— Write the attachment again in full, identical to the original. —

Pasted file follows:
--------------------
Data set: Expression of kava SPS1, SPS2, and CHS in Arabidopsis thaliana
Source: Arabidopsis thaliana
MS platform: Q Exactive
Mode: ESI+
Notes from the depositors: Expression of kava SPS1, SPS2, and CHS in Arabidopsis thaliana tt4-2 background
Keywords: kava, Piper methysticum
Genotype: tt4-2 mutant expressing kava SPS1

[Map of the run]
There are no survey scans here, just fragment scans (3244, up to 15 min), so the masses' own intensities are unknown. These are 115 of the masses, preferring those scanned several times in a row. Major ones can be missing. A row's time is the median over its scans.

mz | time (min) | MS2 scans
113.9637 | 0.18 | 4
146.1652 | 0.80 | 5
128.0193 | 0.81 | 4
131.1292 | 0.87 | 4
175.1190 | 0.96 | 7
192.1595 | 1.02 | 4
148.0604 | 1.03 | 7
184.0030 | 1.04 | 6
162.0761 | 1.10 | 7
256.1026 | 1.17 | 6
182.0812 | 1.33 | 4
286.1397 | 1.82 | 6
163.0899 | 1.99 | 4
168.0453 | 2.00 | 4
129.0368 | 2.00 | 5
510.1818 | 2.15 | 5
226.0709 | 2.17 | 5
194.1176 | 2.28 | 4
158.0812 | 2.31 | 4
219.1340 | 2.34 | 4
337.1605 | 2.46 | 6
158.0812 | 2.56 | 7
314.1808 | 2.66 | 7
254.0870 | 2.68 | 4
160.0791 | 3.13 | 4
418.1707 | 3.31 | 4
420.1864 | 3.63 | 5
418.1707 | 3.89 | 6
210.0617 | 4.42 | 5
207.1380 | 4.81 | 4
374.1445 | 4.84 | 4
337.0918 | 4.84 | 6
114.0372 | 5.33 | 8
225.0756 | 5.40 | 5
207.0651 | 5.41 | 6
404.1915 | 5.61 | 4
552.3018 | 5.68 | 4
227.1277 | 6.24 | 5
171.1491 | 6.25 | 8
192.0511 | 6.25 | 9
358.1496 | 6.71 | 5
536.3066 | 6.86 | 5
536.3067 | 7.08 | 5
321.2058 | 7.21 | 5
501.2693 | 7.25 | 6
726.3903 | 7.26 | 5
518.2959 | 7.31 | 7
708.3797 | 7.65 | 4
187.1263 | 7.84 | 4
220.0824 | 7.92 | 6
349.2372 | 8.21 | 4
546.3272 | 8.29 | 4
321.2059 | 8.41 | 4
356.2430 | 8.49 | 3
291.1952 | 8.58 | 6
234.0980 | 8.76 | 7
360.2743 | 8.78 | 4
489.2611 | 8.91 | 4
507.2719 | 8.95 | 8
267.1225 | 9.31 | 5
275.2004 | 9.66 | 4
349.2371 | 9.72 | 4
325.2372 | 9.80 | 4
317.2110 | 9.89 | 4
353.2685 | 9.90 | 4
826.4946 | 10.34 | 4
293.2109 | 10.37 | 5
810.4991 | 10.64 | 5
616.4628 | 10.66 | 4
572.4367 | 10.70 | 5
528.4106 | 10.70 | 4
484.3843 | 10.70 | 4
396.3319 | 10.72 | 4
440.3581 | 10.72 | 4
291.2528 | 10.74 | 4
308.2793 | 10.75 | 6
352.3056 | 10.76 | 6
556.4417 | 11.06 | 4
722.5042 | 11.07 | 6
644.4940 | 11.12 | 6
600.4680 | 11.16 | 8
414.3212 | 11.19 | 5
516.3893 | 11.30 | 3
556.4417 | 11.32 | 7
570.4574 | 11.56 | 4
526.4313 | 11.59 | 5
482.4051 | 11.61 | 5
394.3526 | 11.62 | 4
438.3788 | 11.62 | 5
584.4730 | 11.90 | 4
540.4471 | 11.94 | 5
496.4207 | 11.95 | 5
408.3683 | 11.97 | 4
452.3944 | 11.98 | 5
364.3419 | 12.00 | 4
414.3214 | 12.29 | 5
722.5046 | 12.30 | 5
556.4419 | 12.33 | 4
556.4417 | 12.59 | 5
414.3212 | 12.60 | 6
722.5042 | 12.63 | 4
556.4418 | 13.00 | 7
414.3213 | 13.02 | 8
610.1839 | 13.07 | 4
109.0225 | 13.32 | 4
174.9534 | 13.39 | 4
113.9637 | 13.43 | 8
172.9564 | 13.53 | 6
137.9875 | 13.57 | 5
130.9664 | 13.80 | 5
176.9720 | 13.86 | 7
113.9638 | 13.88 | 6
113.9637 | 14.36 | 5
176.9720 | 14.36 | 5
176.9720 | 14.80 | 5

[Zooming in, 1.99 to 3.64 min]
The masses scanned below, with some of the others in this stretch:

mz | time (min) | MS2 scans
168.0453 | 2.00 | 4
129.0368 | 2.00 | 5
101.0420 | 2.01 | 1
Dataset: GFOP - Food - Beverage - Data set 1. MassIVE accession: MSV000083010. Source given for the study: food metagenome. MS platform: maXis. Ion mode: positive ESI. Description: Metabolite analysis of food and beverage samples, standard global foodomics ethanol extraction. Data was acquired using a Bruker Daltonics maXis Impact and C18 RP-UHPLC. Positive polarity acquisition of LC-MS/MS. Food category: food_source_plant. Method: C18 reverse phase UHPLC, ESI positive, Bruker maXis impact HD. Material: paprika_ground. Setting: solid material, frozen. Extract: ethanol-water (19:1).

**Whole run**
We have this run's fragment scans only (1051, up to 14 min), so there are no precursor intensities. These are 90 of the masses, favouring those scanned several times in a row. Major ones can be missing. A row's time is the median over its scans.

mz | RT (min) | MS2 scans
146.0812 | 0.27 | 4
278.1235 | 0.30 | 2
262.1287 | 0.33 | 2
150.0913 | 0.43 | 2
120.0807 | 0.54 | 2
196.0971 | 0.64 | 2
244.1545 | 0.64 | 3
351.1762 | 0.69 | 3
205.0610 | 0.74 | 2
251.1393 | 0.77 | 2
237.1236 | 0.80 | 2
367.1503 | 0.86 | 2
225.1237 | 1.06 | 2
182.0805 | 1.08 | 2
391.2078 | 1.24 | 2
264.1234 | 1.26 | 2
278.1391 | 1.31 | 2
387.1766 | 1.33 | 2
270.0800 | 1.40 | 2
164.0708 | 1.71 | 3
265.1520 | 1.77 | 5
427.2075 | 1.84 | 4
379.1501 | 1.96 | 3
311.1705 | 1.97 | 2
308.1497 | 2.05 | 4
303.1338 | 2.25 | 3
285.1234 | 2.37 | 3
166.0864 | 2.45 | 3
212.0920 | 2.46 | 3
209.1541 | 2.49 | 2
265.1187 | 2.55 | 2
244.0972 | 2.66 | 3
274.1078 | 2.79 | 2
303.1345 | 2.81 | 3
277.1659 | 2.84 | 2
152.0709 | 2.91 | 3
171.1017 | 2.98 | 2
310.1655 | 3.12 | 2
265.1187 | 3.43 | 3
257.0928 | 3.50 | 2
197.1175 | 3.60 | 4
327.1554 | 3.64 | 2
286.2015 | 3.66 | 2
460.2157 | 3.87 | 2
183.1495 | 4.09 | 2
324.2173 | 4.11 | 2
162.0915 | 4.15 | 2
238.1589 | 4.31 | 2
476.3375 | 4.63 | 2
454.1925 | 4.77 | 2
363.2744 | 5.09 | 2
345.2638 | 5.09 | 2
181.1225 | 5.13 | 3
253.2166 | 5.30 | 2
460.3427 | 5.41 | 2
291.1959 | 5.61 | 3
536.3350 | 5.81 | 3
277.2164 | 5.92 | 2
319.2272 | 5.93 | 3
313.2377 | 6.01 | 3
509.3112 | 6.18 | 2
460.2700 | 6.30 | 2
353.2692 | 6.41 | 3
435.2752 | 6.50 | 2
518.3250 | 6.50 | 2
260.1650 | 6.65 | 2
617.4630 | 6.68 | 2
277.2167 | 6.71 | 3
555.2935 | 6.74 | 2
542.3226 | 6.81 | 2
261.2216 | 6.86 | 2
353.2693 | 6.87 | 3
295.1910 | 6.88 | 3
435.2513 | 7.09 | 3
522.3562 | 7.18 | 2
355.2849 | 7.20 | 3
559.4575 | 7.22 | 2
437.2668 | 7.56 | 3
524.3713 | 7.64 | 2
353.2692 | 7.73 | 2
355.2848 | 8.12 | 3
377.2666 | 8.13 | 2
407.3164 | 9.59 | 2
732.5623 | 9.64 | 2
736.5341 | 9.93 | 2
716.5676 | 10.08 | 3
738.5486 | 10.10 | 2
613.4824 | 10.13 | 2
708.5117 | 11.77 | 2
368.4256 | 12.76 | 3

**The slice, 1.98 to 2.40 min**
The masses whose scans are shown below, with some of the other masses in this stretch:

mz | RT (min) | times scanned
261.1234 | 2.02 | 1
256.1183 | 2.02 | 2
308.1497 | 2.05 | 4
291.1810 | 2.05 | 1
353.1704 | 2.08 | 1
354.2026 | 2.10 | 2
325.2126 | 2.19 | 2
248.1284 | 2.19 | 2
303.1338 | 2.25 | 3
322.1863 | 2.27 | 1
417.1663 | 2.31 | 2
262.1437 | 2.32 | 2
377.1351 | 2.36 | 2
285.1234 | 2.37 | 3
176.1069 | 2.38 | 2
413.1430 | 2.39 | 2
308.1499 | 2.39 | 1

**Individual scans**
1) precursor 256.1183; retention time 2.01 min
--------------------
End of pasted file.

Data set: Expression of kava SPS1, SPS2, and CHS in Arabidopsis thaliana
Source: Arabidopsis thaliana
MS platform: Q Exactive
Mode: ESI+
Notes from the depositors: Expression of kava SPS1, SPS2, and CHS in Arabidopsis thaliana tt4-2 background
Keywords: kava, Piper methysticum
Genotype: tt4-2 mutant expressing kava SPS1

[Map of the run]
There are no survey scans here, just fragment scans (3244, up to 15 min), so the masses' own intensities are unknown. These are 115 of the masses, preferring those scanned several times in a row. Major ones can be missing. A row's time is the median over its scans.

mz | time (min) | MS2 scans
113.9637 | 0.18 | 4
146.1652 | 0.80 | 5
128.0193 | 0.81 | 4
131.1292 | 0.87 | 4
175.1190 | 0.96 | 7
192.1595 | 1.02 | 4
148.0604 | 1.03 | 7
184.0030 | 1.04 | 6
162.0761 | 1.10 | 7
256.1026 | 1.17 | 6
182.0812 | 1.33 | 4
286.1397 | 1.82 | 6
163.0899 | 1.99 | 4
168.0453 | 2.00 | 4
129.0368 | 2.00 | 5
510.1818 | 2.15 | 5
226.0709 | 2.17 | 5
194.1176 | 2.28 | 4
158.0812 | 2.31 | 4
219.1340 | 2.34 | 4
337.1605 | 2.46 | 6
158.0812 | 2.56 | 7
314.1808 | 2.66 | 7
254.0870 | 2.68 | 4
160.0791 | 3.13 | 4
418.1707 | 3.31 | 4
420.1864 | 3.63 | 5
418.1707 | 3.89 | 6
210.0617 | 4.42 | 5
207.1380 | 4.81 | 4
374.1445 | 4.84 | 4
337.0918 | 4.84 | 6
114.0372 | 5.33 | 8
225.0756 | 5.40 | 5
207.0651 | 5.41 | 6
404.1915 | 5.61 | 4
552.3018 | 5.68 | 4
227.1277 | 6.24 | 5
171.1491 | 6.25 | 8
192.0511 | 6.25 | 9
358.1496 | 6.71 | 5
536.3066 | 6.86 | 5
536.3067 | 7.08 | 5
321.2058 | 7.21 | 5
501.2693 | 7.25 | 6
726.3903 | 7.26 | 5
518.2959 | 7.31 | 7
708.3797 | 7.65 | 4
187.1263 | 7.84 | 4
220.0824 | 7.92 | 6
349.2372 | 8.21 | 4
546.3272 | 8.29 | 4
321.2059 | 8.41 | 4
356.2430 | 8.49 | 3
291.1952 | 8.58 | 6
234.0980 | 8.76 | 7
360.2743 | 8.78 | 4
489.2611 | 8.91 | 4
507.2719 | 8.95 | 8
267.1225 | 9.31 | 5
275.2004 | 9.66 | 4
349.2371 | 9.72 | 4
325.2372 | 9.80 | 4
317.2110 | 9.89 | 4
353.2685 | 9.90 | 4
826.4946 | 10.34 | 4
293.2109 | 10.37 | 5
810.4991 | 10.64 | 5
616.4628 | 10.66 | 4
572.4367 | 10.70 | 5
528.4106 | 10.70 | 4
484.3843 | 10.70 | 4
396.3319 | 10.72 | 4
440.3581 | 10.72 | 4
291.2528 | 10.74 | 4
308.2793 | 10.75 | 6
352.3056 | 10.76 | 6
556.4417 | 11.06 | 4
722.5042 | 11.07 | 6
644.4940 | 11.12 | 6
600.4680 | 11.16 | 8
414.3212 | 11.19 | 5
516.3893 | 11.30 | 3
556.4417 | 11.32 | 7
570.4574 | 11.56 | 4
526.4313 | 11.59 | 5
482.4051 | 11.61 | 5
394.3526 | 11.62 | 4
438.3788 | 11.62 | 5
584.4730 | 11.90 | 4
540.4471 | 11.94 | 5
496.4207 | 11.95 | 5
408.3683 | 11.97 | 4
452.3944 | 11.98 | 5
364.3419 | 12.00 | 4
414.3214 | 12.29 | 5
722.5046 | 12.30 | 5
556.4419 | 12.33 | 4
556.4417 | 12.59 | 5
414.3212 | 12.60 | 6
722.5042 | 12.63 | 4
556.4418 | 13.00 | 7
414.3213 | 13.02 | 8
610.1839 | 13.07 | 4
109.0225 | 13.32 | 4
174.9534 | 13.39 | 4
113.9637 | 13.43 | 8
172.9564 | 13.53 | 6
137.9875 | 13.57 | 5
130.9664 | 13.80 | 5
176.9720 | 13.86 | 7
113.9638 | 13.88 | 6
113.9637 | 14.36 | 5
176.9720 | 14.36 | 5
176.9720 | 14.80 | 5

[Zooming in, 1.99 to 3.64 min]
The masses scanned below, with some of the others in this stretch:

mz | time (min) | MS2 scans
168.0453 | 2.00 | 4
129.0368 | 2.00 | 5
101.0420 | 2.01 | 1
Dataset: GFOP - Food - Beverage - Data set 1. MassIVE accession: MSV000083010. Source given for the study: food metagenome. MS platform: maXis. Ion mode: positive ESI. Description: Metabolite analysis of food and beverage samples, standard global foodomics ethanol extraction. Data was acquired using a Bruker Daltonics maXis Impact and C18 RP-UHPLC. Positive polarity acquisition of LC-MS/MS. Food category: food_source_plant. Method: C18 reverse phase UHPLC, ESI positive, Bruker maXis impact HD. Material: paprika_ground. Setting: solid material, frozen. Extract: ethanol-water (19:1).

**Whole run**
We have this run's fragment scans only (1051, up to 14 min), so there are no precursor intensities. These are 90 of the masses, favouring those scanned several times in a row. Major ones can be missing. A row's time is the median over its scans.

mz | RT (min) | MS2 scans
146.0812 | 0.27 | 4
278.1235 | 0.30 | 2
262.1287 | 0.33 | 2
150.0913 | 0.43 | 2
120.0807 | 0.54 | 2
196.0971 | 0.64 | 2
244.1545 | 0.64 | 3
351.1762 | 0.69 | 3
205.0610 | 0.74 | 2
251.1393 | 0.77 | 2
237.1236 | 0.80 | 2
367.1503 | 0.86 | 2
225.1237 | 1.06 | 2
182.0805 | 1.08 | 2
391.2078 | 1.24 | 2
264.1234 | 1.26 | 2
278.1391 | 1.31 | 2
387.1766 | 1.33 | 2
270.0800 | 1.40 | 2
164.0708 | 1.71 | 3
265.1520 | 1.77 | 5
427.2075 | 1.84 | 4
379.1501 | 1.96 | 3
311.1705 | 1.97 | 2
308.1497 | 2.05 | 4
303.1338 | 2.25 | 3
285.1234 | 2.37 | 3
166.0864 | 2.45 | 3
212.0920 | 2.46 | 3
209.1541 | 2.49 | 2
265.1187 | 2.55 | 2
244.0972 | 2.66 | 3
274.1078 | 2.79 | 2
303.1345 | 2.81 | 3
277.1659 | 2.84 | 2
152.0709 | 2.91 | 3
171.1017 | 2.98 | 2
310.1655 | 3.12 | 2
265.1187 | 3.43 | 3
257.0928 | 3.50 | 2
197.1175 | 3.60 | 4
327.1554 | 3.64 | 2
286.2015 | 3.66 | 2
460.2157 | 3.87 | 2
183.1495 | 4.09 | 2
324.2173 | 4.11 | 2
162.0915 | 4.15 | 2
238.1589 | 4.31 | 2
476.3375 | 4.63 | 2
454.1925 | 4.77 | 2
363.2744 | 5.09 | 2
345.2638 | 5.09 | 2
181.1225 | 5.13 | 3
253.2166 | 5.30 | 2
460.3427 | 5.41 | 2
291.1959 | 5.61 | 3
536.3350 | 5.81 | 3
277.2164 | 5.92 | 2
319.2272 | 5.93 | 3
313.2377 | 6.01 | 3
509.3112 | 6.18 | 2
460.2700 | 6.30 | 2
353.2692 | 6.41 | 3
435.2752 | 6.50 | 2
518.3250 | 6.50 | 2
260.1650 | 6.65 | 2
617.4630 | 6.68 | 2
277.2167 | 6.71 | 3
555.2935 | 6.74 | 2
542.3226 | 6.81 | 2
261.2216 | 6.86 | 2
353.2693 | 6.87 | 3
295.1910 | 6.88 | 3
435.2513 | 7.09 | 3
522.3562 | 7.18 | 2
355.2849 | 7.20 | 3
559.4575 | 7.22 | 2
437.2668 | 7.56 | 3
524.3713 | 7.64 | 2
353.2692 | 7.73 | 2
355.2848 | 8.12 | 3
377.2666 | 8.13 | 2
407.3164 | 9.59 | 2
732.5623 | 9.64 | 2
736.5341 | 9.93 | 2
716.5676 | 10.08 | 3
738.5486 | 10.10 | 2
613.4824 | 10.13 | 2
708.5117 | 11.77 | 2
368.4256 | 12.76 | 3

**The slice, 1.98 to 2.40 min**
The masses whose scans are shown below, with some of the other masses in this stretch:

mz | RT (min) | times scanned
261.1234 | 2.02 | 1
256.1183 | 2.02 | 2
308.1497 | 2.05 | 4
291.1810 | 2.05 | 1
353.1704 | 2.08 | 1
354.2026 | 2.10 | 2
325.2126 | 2.19 | 2
248.1284 | 2.19 | 2
303.1338 | 2.25 | 3
322.1863 | 2.27 | 1
417.1663 | 2.31 | 2
262.1437 | 2.32 | 2
377.1351 | 2.36 | 2
285.1234 | 2.37 | 3
176.1069 | 2.38 | 2
413.1430 | 2.39 | 2
308.1499 | 2.39 | 1

**Individual scans**
1) precursor 256.1183; retention time 2.01 min